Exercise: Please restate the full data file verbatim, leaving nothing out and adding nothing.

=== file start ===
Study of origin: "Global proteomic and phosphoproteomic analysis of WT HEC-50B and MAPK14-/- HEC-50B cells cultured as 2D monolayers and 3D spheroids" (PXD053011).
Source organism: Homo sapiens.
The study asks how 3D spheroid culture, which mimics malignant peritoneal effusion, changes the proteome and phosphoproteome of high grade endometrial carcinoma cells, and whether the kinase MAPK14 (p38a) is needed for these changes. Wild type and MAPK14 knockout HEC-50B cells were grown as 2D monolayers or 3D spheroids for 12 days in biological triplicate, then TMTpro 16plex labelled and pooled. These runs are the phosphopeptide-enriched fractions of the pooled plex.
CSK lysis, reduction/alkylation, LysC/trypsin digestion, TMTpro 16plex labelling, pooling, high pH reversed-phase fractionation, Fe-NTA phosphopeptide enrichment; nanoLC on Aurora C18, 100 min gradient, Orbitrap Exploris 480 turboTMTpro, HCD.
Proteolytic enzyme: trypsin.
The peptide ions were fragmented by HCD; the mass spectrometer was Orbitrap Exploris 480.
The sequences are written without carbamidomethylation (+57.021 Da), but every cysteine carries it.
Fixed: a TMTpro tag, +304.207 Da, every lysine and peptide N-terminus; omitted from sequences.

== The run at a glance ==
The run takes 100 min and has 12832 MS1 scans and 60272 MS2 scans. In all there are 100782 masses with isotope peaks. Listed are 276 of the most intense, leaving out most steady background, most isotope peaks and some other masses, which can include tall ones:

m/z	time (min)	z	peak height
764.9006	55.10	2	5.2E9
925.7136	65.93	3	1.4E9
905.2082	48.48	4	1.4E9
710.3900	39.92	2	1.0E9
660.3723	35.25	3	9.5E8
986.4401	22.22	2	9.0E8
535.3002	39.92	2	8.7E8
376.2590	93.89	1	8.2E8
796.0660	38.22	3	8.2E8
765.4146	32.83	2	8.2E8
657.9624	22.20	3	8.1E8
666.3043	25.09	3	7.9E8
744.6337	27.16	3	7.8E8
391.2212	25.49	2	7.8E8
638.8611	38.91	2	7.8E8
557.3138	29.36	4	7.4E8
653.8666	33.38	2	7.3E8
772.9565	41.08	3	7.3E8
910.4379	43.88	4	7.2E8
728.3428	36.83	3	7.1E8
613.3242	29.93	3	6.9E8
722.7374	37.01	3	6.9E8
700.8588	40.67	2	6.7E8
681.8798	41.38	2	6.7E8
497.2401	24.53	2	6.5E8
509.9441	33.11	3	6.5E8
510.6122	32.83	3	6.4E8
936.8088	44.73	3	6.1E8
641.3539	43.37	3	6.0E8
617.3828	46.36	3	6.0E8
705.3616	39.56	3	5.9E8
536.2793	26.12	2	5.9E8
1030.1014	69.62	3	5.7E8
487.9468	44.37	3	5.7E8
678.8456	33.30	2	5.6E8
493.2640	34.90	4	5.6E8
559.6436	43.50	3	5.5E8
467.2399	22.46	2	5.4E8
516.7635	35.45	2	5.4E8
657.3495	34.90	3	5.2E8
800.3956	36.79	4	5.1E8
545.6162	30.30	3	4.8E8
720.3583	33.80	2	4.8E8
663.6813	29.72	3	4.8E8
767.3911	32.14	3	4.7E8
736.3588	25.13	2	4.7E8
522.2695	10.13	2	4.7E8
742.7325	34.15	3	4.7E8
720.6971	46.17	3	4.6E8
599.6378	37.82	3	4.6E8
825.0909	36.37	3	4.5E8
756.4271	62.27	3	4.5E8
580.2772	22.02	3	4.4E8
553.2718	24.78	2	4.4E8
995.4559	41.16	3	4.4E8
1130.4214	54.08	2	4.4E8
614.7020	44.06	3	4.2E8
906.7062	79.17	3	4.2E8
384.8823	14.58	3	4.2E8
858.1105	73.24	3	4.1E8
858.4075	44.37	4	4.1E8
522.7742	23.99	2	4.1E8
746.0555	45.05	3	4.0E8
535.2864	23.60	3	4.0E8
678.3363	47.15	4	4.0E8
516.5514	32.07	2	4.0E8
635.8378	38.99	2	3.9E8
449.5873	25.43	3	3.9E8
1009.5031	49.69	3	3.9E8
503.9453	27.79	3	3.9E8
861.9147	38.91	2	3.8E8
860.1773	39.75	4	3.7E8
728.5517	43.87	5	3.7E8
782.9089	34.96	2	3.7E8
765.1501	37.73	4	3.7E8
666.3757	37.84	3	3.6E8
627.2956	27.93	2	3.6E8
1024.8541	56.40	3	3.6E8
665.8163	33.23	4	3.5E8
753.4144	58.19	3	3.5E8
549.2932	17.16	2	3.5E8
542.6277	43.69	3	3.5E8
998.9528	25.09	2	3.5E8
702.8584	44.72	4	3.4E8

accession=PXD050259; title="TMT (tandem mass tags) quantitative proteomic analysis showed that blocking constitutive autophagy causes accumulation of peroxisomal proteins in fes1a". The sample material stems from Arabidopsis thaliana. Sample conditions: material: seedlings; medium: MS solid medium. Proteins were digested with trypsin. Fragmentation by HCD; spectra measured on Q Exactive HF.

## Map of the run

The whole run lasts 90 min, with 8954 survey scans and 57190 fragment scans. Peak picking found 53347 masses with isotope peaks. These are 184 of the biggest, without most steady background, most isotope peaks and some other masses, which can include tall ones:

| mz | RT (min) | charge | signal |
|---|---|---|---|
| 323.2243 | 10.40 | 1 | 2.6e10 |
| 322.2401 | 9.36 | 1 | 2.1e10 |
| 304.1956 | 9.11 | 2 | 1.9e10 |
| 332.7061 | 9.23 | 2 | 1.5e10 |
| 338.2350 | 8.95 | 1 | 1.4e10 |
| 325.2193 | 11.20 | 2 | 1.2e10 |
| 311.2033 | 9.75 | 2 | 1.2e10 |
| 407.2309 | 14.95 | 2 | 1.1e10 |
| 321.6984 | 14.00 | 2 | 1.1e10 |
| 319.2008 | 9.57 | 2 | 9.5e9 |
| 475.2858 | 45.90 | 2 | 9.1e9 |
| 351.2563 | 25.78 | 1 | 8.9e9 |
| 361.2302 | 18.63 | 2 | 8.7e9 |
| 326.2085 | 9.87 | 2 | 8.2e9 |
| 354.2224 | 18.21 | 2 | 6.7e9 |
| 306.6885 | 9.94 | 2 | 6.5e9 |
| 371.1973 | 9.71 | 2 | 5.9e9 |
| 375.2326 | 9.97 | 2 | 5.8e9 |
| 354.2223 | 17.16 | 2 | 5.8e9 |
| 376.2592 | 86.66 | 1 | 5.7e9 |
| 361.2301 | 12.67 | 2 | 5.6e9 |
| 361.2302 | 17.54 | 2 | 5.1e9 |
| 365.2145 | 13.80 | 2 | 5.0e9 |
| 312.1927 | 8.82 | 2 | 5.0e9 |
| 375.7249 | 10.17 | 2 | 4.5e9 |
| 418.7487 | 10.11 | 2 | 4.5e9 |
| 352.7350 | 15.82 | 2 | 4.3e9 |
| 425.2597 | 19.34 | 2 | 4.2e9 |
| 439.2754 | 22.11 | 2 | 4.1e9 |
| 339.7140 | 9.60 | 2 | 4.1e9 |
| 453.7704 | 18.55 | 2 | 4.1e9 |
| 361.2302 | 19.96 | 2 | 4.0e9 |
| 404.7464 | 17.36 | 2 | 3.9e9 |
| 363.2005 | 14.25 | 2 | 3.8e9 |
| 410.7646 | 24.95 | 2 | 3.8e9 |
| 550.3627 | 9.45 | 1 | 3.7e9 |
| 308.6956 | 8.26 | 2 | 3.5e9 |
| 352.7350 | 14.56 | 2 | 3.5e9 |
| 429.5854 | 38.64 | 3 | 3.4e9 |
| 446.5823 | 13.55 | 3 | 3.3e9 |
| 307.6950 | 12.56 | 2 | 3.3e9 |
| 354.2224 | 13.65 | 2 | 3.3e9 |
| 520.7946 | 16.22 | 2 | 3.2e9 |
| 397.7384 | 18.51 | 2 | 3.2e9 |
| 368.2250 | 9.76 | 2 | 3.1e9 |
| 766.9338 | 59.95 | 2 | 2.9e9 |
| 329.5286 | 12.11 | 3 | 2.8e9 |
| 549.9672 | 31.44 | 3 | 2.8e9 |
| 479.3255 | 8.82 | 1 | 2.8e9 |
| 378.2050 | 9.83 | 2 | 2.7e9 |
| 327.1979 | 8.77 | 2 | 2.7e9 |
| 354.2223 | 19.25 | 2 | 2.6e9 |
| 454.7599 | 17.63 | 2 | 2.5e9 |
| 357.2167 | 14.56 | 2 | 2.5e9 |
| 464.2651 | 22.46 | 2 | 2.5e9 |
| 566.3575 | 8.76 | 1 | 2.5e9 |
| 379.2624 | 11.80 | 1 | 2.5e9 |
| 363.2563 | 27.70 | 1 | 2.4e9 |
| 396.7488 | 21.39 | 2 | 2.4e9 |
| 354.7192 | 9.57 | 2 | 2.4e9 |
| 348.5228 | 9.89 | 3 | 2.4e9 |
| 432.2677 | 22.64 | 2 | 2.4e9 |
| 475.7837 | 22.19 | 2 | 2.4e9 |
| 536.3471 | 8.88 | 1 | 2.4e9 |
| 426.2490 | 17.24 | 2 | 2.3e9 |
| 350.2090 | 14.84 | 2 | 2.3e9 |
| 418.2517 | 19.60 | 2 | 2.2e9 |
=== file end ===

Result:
Study of origin: "Global proteomic and phosphoproteomic analysis of WT HEC-50B and MAPK14-/- HEC-50B cells cultured as 2D monolayers and 3D spheroids" (PXD053011).
Source organism: Homo sapiens.
The study asks how 3D spheroid culture, which mimics malignant peritoneal effusion, changes the proteome and phosphoproteome of high grade endometrial carcinoma cells, and whether the kinase MAPK14 (p38a) is needed for these changes. Wild type and MAPK14 knockout HEC-50B cells were grown as 2D monolayers or 3D spheroids for 12 days in biological triplicate, then TMTpro 16plex labelled and pooled. These runs are the phosphopeptide-enriched fractions of the pooled plex.
CSK lysis, reduction/alkylation, LysC/trypsin digestion, TMTpro 16plex labelling, pooling, high pH reversed-phase fractionation, Fe-NTA phosphopeptide enrichment; nanoLC on Aurora C18, 100 min gradient, Orbitrap Exploris 480 turboTMTpro, HCD.
Proteolytic enzyme: trypsin.
The peptide ions were fragmented by HCD; the mass spectrometer was Orbitrap Exploris 480.
The sequences are written without carbamidomethylation (+57.021 Da), but every cysteine carries it.
Fixed: a TMTpro tag, +304.207 Da, every lysine and peptide N-terminus; omitted from sequences.

== The run at a glance ==
The run takes 100 min and has 12832 MS1 scans and 60272 MS2 scans. In all there are 100782 masses with isotope peaks. Listed are 276 of the most intense, leaving out most steady background, most isotope peaks and some other masses, which can include tall ones:

m/z	time (min)	z	peak height
764.9006	55.10	2	5.2E9
925.7136	65.93	3	1.4E9
905.2082	48.48	4	1.4E9
710.3900	39.92	2	1.0E9
660.3723	35.25	3	9.5E8
986.4401	22.22	2	9.0E8
535.3002	39.92	2	8.7E8
376.2590	93.89	1	8.2E8
796.0660	38.22	3	8.2E8
765.4146	32.83	2	8.2E8
657.9624	22.20	3	8.1E8
666.3043	25.09	3	7.9E8
744.6337	27.16	3	7.8E8
391.2212	25.49	2	7.8E8
638.8611	38.91	2	7.8E8
557.3138	29.36	4	7.4E8
653.8666	33.38	2	7.3E8
772.9565	41.08	3	7.3E8
910.4379	43.88	4	7.2E8
728.3428	36.83	3	7.1E8
613.3242	29.93	3	6.9E8
722.7374	37.01	3	6.9E8
700.8588	40.67	2	6.7E8
681.8798	41.38	2	6.7E8
497.2401	24.53	2	6.5E8
509.9441	33.11	3	6.5E8
510.6122	32.83	3	6.4E8
936.8088	44.73	3	6.1E8
641.3539	43.37	3	6.0E8
617.3828	46.36	3	6.0E8
705.3616	39.56	3	5.9E8
536.2793	26.12	2	5.9E8
1030.1014	69.62	3	5.7E8
487.9468	44.37	3	5.7E8
678.8456	33.30	2	5.6E8
493.2640	34.90	4	5.6E8
559.6436	43.50	3	5.5E8
467.2399	22.46	2	5.4E8
516.7635	35.45	2	5.4E8
657.3495	34.90	3	5.2E8
800.3956	36.79	4	5.1E8
545.6162	30.30	3	4.8E8
720.3583	33.80	2	4.8E8
663.6813	29.72	3	4.8E8
767.3911	32.14	3	4.7E8
736.3588	25.13	2	4.7E8
522.2695	10.13	2	4.7E8
742.7325	34.15	3	4.7E8
720.6971	46.17	3	4.6E8
599.6378	37.82	3	4.6E8
825.0909	36.37	3	4.5E8
756.4271	62.27	3	4.5E8
580.2772	22.02	3	4.4E8
553.2718	24.78	2	4.4E8
995.4559	41.16	3	4.4E8
1130.4214	54.08	2	4.4E8
614.7020	44.06	3	4.2E8
906.7062	79.17	3	4.2E8
384.8823	14.58	3	4.2E8
858.1105	73.24	3	4.1E8
858.4075	44.37	4	4.1E8
522.7742	23.99	2	4.1E8
746.0555	45.05	3	4.0E8
535.2864	23.60	3	4.0E8
678.3363	47.15	4	4.0E8
516.5514	32.07	2	4.0E8
635.8378	38.99	2	3.9E8
449.5873	25.43	3	3.9E8
1009.5031	49.69	3	3.9E8
503.9453	27.79	3	3.9E8
861.9147	38.91	2	3.8E8
860.1773	39.75	4	3.7E8
728.5517	43.87	5	3.7E8
782.9089	34.96	2	3.7E8
765.1501	37.73	4	3.7E8
666.3757	37.84	3	3.6E8
627.2956	27.93	2	3.6E8
1024.8541	56.40	3	3.6E8
665.8163	33.23	4	3.5E8
753.4144	58.19	3	3.5E8
549.2932	17.16	2	3.5E8
542.6277	43.69	3	3.5E8
998.9528	25.09	2	3.5E8
702.8584	44.72	4	3.4E8

accession=PXD050259; title="TMT (tandem mass tags) quantitative proteomic analysis showed that blocking constitutive autophagy causes accumulation of peroxisomal proteins in fes1a". The sample material stems from Arabidopsis thaliana. Sample conditions: material: seedlings; medium: MS solid medium. Proteins were digested with trypsin. Fragmentation by HCD; spectra measured on Q Exactive HF.

## Map of the run

The whole run lasts 90 min, with 8954 survey scans and 57190 fragment scans. Peak picking found 53347 masses with isotope peaks. These are 184 of the biggest, without most steady background, most isotope peaks and some other masses, which can include tall ones:

| mz | RT (min) | charge | signal |
|---|---|---|---|
| 323.2243 | 10.40 | 1 | 2.6e10 |
| 322.2401 | 9.36 | 1 | 2.1e10 |
| 304.1956 | 9.11 | 2 | 1.9e10 |
| 332.7061 | 9.23 | 2 | 1.5e10 |
| 338.2350 | 8.95 | 1 | 1.4e10 |
| 325.2193 | 11.20 | 2 | 1.2e10 |
| 311.2033 | 9.75 | 2 | 1.2e10 |
| 407.2309 | 14.95 | 2 | 1.1e10 |
| 321.6984 | 14.00 | 2 | 1.1e10 |
| 319.2008 | 9.57 | 2 | 9.5e9 |
| 475.2858 | 45.90 | 2 | 9.1e9 |
| 351.2563 | 25.78 | 1 | 8.9e9 |
| 361.2302 | 18.63 | 2 | 8.7e9 |
| 326.2085 | 9.87 | 2 | 8.2e9 |
| 354.2224 | 18.21 | 2 | 6.7e9 |
| 306.6885 | 9.94 | 2 | 6.5e9 |
| 371.1973 | 9.71 | 2 | 5.9e9 |
| 375.2326 | 9.97 | 2 | 5.8e9 |
| 354.2223 | 17.16 | 2 | 5.8e9 |
| 376.2592 | 86.66 | 1 | 5.7e9 |
| 361.2301 | 12.67 | 2 | 5.6e9 |
| 361.2302 | 17.54 | 2 | 5.1e9 |
| 365.2145 | 13.80 | 2 | 5.0e9 |
| 312.1927 | 8.82 | 2 | 5.0e9 |
| 375.7249 | 10.17 | 2 | 4.5e9 |
| 418.7487 | 10.11 | 2 | 4.5e9 |
| 352.7350 | 15.82 | 2 | 4.3e9 |
| 425.2597 | 19.34 | 2 | 4.2e9 |
| 439.2754 | 22.11 | 2 | 4.1e9 |
| 339.7140 | 9.60 | 2 | 4.1e9 |
| 453.7704 | 18.55 | 2 | 4.1e9 |
| 361.2302 | 19.96 | 2 | 4.0e9 |
| 404.7464 | 17.36 | 2 | 3.9e9 |
| 363.2005 | 14.25 | 2 | 3.8e9 |
| 410.7646 | 24.95 | 2 | 3.8e9 |
| 550.3627 | 9.45 | 1 | 3.7e9 |
| 308.6956 | 8.26 | 2 | 3.5e9 |
| 352.7350 | 14.56 | 2 | 3.5e9 |
| 429.5854 | 38.64 | 3 | 3.4e9 |
| 446.5823 | 13.55 | 3 | 3.3e9 |
| 307.6950 | 12.56 | 2 | 3.3e9 |
| 354.2224 | 13.65 | 2 | 3.3e9 |
| 520.7946 | 16.22 | 2 | 3.2e9 |
| 397.7384 | 18.51 | 2 | 3.2e9 |
| 368.2250 | 9.76 | 2 | 3.1e9 |
| 766.9338 | 59.95 | 2 | 2.9e9 |
| 329.5286 | 12.11 | 3 | 2.8e9 |
| 549.9672 | 31.44 | 3 | 2.8e9 |
| 479.3255 | 8.82 | 1 | 2.8e9 |
| 378.2050 | 9.83 | 2 | 2.7e9 |
| 327.1979 | 8.77 | 2 | 2.7e9 |
| 354.2223 | 19.25 | 2 | 2.6e9 |
| 454.7599 | 17.63 | 2 | 2.5e9 |
| 357.2167 | 14.56 | 2 | 2.5e9 |
| 464.2651 | 22.46 | 2 | 2.5e9 |
| 566.3575 | 8.76 | 1 | 2.5e9 |
| 379.2624 | 11.80 | 1 | 2.5e9 |
| 363.2563 | 27.70 | 1 | 2.4e9 |
| 396.7488 | 21.39 | 2 | 2.4e9 |
| 354.7192 | 9.57 | 2 | 2.4e9 |
| 348.5228 | 9.89 | 3 | 2.4e9 |
| 432.2677 | 22.64 | 2 | 2.4e9 |
| 475.7837 | 22.19 | 2 | 2.4e9 |
| 536.3471 | 8.88 | 1 | 2.4e9 |
| 426.2490 | 17.24 | 2 | 2.3e9 |
| 350.2090 | 14.84 | 2 | 2.3e9 |
| 418.2517 | 19.60 | 2 | 2.2e9 |